when the sisters heard the roar of U.S. military planes overhead, they clambered up the wooden steps onto the roof of their uncle’s mud-brick farmhouse. “Maybe they can see us!” cried Nunu happily. She shouted to the sky, for once not caring who heard: “Go! Good luck! But don’t kill any innocent people.”
Zia laughed with her, glad to have something, at last, to celebrate. The Americans were here to free them from Saddam. She watched her little sister waving at the distant black specks, skipping over the mud and straw in her fancy shoes. A few days ago, Nunu had overheard on her shortwave radio that American troops were marching through Iraqi villages, going door-to-door, and ever since then she had been getting up an extra hour early in the morning just to do her hair and makeup. So far, no war heroes had shown up, but it was so good to see Nunu happy that Zia hadn’t even teased her for it. They could feel the electricity in the air: after years of oppression, the government was about to be overthrown, and Iraq would be free—a “freedom” they had only ever known through their mother’s stories of Iraq’s glorious past. After weeks and months of waiting, these military planes were their first, welcome sign of that immense promise.
As the sound of the planes died away and Nunu scanned the horizon for more, Zia’s own thoughts grew darker. In her mind she followed the bomber planes to Baghdad, 115 miles to the east, where her father, stubborn as ever, had insisted on waiting out the invasion to protect their house from looters. As a child she had heard bombs falling around their neighborhood during the Iran-Iraq war, and she remembered the terror, as she moved through adolescence, of the American bombing raids on Baghdad in 1991 and 1998. She couldn’t bear to imagine anything happening to Baba, or to her beloved city—though she tried to tell herself that some destruction was necessary and understandable. Her throat tightened as she remembered Baba’s admiration of the “incredible precision” of American bombs, and his insistence that the Americans weren’t interested in targeting civilians. That had been three weeks ago, though, and they’d had no news from him since. Though she knew it was forbidden to doubt her own father, she still whispered a silent prayer, under her breath, that he’d be safe.
Nunu skipped toward her across the roof. “Zia, let’s go tell Mamina! Now that the Americans are here, soon we’ll be able to go home!”
As they climbed down the ladder into their uncle’s home, Zia wished, again, that women’s lives would change with the Americans’ arrival. She was tired of being an outcast. As the eldest daughter, Zia had unconsciously stepped into the patriarchal role usually assumed by the eldest son, earning income in her job, driving the car, tutoring Nunu, and even handling financial matters with her uncles. She liked being in charge, even though she knew her outspokenness had earned her a reputation as “unmarriageable” around the neighborhood.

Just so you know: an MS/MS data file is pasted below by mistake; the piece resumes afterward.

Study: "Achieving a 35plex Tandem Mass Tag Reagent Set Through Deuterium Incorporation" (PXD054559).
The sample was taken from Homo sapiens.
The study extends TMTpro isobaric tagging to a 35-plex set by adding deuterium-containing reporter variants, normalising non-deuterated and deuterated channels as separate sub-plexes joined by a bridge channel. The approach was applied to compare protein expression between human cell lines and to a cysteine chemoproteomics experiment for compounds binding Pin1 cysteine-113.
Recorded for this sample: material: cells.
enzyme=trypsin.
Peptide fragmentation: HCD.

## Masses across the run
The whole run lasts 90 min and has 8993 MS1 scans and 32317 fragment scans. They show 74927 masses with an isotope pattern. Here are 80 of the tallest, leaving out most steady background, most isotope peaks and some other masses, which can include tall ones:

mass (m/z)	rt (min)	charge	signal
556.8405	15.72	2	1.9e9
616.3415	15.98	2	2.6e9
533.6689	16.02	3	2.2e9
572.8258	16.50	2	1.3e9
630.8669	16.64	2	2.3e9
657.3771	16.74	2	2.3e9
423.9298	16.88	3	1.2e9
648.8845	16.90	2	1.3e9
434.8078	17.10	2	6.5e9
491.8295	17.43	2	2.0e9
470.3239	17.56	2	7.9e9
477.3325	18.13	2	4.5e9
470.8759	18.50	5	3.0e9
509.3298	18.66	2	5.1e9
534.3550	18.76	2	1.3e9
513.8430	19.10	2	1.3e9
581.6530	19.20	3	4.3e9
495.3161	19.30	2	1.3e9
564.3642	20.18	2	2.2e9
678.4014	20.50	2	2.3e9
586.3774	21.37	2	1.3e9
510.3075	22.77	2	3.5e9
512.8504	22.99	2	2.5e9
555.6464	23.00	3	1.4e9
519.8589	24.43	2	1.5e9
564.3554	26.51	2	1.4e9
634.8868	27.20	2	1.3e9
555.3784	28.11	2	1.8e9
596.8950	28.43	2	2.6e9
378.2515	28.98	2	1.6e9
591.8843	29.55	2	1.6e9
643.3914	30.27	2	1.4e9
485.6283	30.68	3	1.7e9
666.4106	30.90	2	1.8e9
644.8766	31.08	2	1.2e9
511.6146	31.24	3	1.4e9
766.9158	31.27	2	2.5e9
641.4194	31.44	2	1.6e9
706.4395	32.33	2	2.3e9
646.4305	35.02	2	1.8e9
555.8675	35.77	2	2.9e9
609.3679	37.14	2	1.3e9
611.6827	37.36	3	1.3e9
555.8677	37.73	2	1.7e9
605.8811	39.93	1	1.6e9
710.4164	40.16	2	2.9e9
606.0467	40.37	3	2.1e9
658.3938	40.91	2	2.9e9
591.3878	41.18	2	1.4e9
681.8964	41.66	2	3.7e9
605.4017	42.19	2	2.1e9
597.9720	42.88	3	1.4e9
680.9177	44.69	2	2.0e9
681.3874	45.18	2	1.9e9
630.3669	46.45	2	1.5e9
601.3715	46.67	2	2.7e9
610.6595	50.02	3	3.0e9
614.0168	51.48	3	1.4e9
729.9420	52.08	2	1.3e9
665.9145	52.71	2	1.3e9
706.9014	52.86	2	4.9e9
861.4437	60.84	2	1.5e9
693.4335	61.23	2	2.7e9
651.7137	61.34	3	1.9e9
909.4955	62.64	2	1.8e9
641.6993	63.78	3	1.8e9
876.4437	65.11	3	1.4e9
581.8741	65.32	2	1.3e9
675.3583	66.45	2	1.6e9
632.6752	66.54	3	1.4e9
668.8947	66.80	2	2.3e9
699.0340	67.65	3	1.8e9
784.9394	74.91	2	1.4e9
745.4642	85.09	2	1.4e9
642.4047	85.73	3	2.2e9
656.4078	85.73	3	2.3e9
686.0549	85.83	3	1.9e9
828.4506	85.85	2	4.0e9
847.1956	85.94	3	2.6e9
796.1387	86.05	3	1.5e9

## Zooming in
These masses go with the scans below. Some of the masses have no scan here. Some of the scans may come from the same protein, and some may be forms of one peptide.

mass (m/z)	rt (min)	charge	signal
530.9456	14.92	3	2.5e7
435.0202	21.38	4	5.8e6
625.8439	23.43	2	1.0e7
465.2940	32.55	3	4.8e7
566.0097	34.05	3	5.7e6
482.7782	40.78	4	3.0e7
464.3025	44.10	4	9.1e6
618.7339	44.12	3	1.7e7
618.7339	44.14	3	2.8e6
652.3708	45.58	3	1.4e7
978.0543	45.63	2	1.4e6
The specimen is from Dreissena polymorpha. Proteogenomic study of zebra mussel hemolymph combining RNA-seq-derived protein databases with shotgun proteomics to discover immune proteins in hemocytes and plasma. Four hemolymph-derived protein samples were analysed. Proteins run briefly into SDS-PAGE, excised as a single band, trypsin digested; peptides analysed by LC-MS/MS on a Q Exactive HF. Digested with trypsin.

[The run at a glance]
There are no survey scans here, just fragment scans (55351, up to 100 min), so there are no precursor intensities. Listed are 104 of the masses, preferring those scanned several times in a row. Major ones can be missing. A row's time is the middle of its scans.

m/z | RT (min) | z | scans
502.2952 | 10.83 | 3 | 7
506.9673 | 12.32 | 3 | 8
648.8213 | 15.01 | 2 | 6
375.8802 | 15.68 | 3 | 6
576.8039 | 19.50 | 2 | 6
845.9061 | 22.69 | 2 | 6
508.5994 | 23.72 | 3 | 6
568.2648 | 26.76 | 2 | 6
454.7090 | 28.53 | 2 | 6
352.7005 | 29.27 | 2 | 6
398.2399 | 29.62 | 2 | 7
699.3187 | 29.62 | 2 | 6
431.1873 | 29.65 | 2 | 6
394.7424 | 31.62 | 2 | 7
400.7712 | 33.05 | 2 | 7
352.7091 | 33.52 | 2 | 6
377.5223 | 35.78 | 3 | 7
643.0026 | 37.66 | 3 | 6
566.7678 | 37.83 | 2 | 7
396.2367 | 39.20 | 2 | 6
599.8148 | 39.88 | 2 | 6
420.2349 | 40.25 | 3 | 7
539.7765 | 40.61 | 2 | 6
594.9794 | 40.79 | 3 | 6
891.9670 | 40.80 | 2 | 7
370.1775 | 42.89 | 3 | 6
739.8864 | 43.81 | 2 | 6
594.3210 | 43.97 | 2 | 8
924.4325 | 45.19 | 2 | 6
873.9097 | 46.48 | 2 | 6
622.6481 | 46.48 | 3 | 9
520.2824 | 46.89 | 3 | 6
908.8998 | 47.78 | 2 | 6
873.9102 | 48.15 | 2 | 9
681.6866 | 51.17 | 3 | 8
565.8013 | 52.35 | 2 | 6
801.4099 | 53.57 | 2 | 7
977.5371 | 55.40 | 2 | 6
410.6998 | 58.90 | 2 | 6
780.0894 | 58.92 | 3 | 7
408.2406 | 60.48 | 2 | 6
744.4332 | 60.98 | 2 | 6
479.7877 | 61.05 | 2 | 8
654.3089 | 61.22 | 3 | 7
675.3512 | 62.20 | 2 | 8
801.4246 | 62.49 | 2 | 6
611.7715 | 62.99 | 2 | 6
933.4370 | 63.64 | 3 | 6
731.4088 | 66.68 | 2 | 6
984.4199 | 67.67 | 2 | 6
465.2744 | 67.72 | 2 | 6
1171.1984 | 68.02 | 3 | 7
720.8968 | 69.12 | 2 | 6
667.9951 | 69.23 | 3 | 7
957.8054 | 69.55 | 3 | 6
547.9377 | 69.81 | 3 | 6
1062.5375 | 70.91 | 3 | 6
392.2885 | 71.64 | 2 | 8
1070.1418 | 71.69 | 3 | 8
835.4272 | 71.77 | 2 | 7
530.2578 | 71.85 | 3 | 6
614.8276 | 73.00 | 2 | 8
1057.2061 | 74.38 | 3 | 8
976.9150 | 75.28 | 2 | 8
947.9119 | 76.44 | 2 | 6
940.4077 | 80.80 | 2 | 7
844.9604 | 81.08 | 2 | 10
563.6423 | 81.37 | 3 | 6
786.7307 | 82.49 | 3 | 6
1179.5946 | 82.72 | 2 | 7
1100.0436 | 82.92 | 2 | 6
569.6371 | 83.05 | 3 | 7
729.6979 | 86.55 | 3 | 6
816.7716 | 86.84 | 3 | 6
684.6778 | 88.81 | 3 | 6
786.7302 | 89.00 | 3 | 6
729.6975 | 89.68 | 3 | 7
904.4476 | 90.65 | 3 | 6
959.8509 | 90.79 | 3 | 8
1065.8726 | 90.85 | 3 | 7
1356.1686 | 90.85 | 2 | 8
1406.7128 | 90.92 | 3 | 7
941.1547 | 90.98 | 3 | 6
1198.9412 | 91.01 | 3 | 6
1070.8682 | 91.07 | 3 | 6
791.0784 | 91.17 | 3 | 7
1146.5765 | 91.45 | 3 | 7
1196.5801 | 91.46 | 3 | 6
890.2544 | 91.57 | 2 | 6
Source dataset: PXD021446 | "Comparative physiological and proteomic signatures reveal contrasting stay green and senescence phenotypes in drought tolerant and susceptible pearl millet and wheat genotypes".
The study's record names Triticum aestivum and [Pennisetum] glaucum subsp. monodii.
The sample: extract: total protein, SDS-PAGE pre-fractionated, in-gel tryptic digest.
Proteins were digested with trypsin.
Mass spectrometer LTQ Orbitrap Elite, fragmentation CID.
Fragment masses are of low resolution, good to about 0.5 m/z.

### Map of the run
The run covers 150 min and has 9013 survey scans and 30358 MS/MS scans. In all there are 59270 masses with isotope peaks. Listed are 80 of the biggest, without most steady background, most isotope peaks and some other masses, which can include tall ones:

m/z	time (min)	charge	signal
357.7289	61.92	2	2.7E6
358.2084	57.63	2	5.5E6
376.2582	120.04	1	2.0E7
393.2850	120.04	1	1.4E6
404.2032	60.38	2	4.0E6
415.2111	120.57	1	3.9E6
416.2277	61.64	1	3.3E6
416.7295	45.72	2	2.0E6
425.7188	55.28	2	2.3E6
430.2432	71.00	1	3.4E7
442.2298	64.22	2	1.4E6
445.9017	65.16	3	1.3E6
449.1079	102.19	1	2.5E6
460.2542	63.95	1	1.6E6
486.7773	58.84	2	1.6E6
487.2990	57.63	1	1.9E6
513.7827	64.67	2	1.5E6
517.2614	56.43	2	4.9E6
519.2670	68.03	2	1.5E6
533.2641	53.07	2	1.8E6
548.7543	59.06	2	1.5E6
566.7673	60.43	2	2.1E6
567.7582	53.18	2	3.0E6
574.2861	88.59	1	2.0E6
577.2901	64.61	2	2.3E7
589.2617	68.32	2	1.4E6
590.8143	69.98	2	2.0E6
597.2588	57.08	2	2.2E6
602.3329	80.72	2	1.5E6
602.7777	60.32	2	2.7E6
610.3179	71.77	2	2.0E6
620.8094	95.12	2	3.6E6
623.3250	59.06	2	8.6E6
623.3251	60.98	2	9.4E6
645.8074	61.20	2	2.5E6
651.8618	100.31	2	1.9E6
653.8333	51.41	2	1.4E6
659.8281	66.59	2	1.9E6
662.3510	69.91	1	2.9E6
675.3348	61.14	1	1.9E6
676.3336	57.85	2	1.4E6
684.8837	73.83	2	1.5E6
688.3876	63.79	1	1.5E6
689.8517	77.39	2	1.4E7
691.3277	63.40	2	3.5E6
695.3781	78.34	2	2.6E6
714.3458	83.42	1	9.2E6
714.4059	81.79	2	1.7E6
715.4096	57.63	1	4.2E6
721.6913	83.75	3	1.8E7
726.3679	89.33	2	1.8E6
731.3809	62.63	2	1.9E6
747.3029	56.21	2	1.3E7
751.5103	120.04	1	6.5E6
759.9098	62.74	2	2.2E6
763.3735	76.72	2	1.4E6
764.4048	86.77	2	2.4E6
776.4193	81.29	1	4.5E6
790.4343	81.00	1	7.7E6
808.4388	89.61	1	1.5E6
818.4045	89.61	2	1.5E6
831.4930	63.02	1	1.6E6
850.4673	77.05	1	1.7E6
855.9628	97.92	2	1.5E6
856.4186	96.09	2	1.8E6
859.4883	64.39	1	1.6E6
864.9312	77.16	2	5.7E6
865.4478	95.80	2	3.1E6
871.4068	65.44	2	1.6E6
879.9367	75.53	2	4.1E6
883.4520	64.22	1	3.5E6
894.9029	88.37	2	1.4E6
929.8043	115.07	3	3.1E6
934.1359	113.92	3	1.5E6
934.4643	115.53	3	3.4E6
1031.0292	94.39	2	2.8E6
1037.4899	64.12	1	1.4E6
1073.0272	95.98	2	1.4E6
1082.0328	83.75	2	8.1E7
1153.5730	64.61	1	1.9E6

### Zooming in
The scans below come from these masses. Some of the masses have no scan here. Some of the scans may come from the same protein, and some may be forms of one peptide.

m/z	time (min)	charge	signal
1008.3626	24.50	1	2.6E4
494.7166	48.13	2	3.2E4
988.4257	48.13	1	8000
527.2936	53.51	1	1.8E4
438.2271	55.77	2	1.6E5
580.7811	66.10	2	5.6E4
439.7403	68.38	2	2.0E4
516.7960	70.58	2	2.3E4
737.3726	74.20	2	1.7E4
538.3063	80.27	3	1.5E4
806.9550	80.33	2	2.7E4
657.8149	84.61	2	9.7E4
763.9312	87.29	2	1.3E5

“The Americans are advancing toward Baghdad!” Nunu cheered when they found Mamina, folding her prayer mat in the bedroom the women shared downstairs. Their mother’s darkly lined eyes lit up, and she gave them a tight, perfume-scented hug. Even with her hair hidden under a veil, Mamina radiated the warmth and beauty of a woman twenty years younger, Zia thought. This time, they all felt sure, the Americans would get the job done.
Mamina sighed contentedly. “Like he parted the sea for Moses, we pray God makes a smooth path for the Americans. Then, my dears, you will know how it feels to be proud of your homeland—you’ll see the progressive, cultured Iraq your father and I loved so much when we were young. Iraq was once a paradise for women, and the Americans will help us restore that. I dream that you will be able to live as you wish from now on.”
Zia caught Nunu’s eye and they both collapsed into excited giggles like children, unable to believe this fantasy would soon be real. Clapping her hands, Nunu cried, “Mamina, when the American soldiers see us, maybe they will fall in love and want to marry us!”
“Shhhh!” Mamina scolded, though her eyes belied her joy. “Keep your voice down. Remember we are in Hit.”
indeed, living with Uncle Jalal, the women were all too aware that not every Iraqi was celebrating the end of Saddam’s twenty-five-year rule. Although their uncle’s family had agreed to shelter Zia, Nunu, and Mamina because Mamina’s sister, Sahra, was married to Jalal, the imminent invasion had awoken dormant religious tensions across the country. They, like most of the other townspeople of Hit, were conser- vative Sunni Muslims, while Sahra and the rest of Zia’s family were Shia. It was a divide that had arisen in the seventh century, over which group held true claim as descendants of the Prophet’s rightful successor. Saddam and his government were mostly Sunni, and during the quarter century he’d been in power Saddam had deepened the distrust between the two groups by overtly favoring Sunni villages, granting them more reliable electricity and public funding. Although in recent years most residents in the educated areas of Baghdad dismissed infighting between religious sects as backward, and intermarriages like Sahra and Jalal’s had become common, there was still strong religious feeling in conservative tribal centers. As the American invasion neared, politics had begun to increasingly break down along these religious lines, with provincial areas like Hit remaining deeply loyal to Saddam while the more urban Shia were suspected, often rightly, of supporting and even helping the USA with the imminent invasion.
these tensions were certainly making the evening meals increasingly awkward. That night, as Mamina, Zia, and Nunu sat cross-legged on the floor around the embroidered tablecloth, they tried not to betray too much of their excitement. Inevitably, though, as the family began to eat, roughly tearing off pieces of flat bread and using it to spoon the stuffed onions, rice, cucumbers, and kebabs, the discussion turned to the war. Everyone had heard the planes overhead that afternoon, and knew that the long weeks and months of suspense would soon be over, for better or worse.
Jalal’s mother, eyeing her guests, openly praised Saddam. “He is a strong man who will stand up to the infidel Americans.” She looked around the room bitterly, her fierce face swathed in a black abaya. The tribal tattoos on her wrists were visible as she waved her arms in defiance. Mamina glanced in alarm over at Zia, knowing how hard it was for her daughter to keep her opinions to herself when she was angry, but Zia just shot their hostess a hostile look and swallowed hard. Nunu, who never said anything in public anyway, kept her eyes downcast, refusing to risk anyone’s disapproval. Mamina hurriedly tried to move the conversation to safer ground. Saddam’s secret police could be anywhere, and no one had dared criticize the dictator for more than two decades. It wasn’t yet safe to start.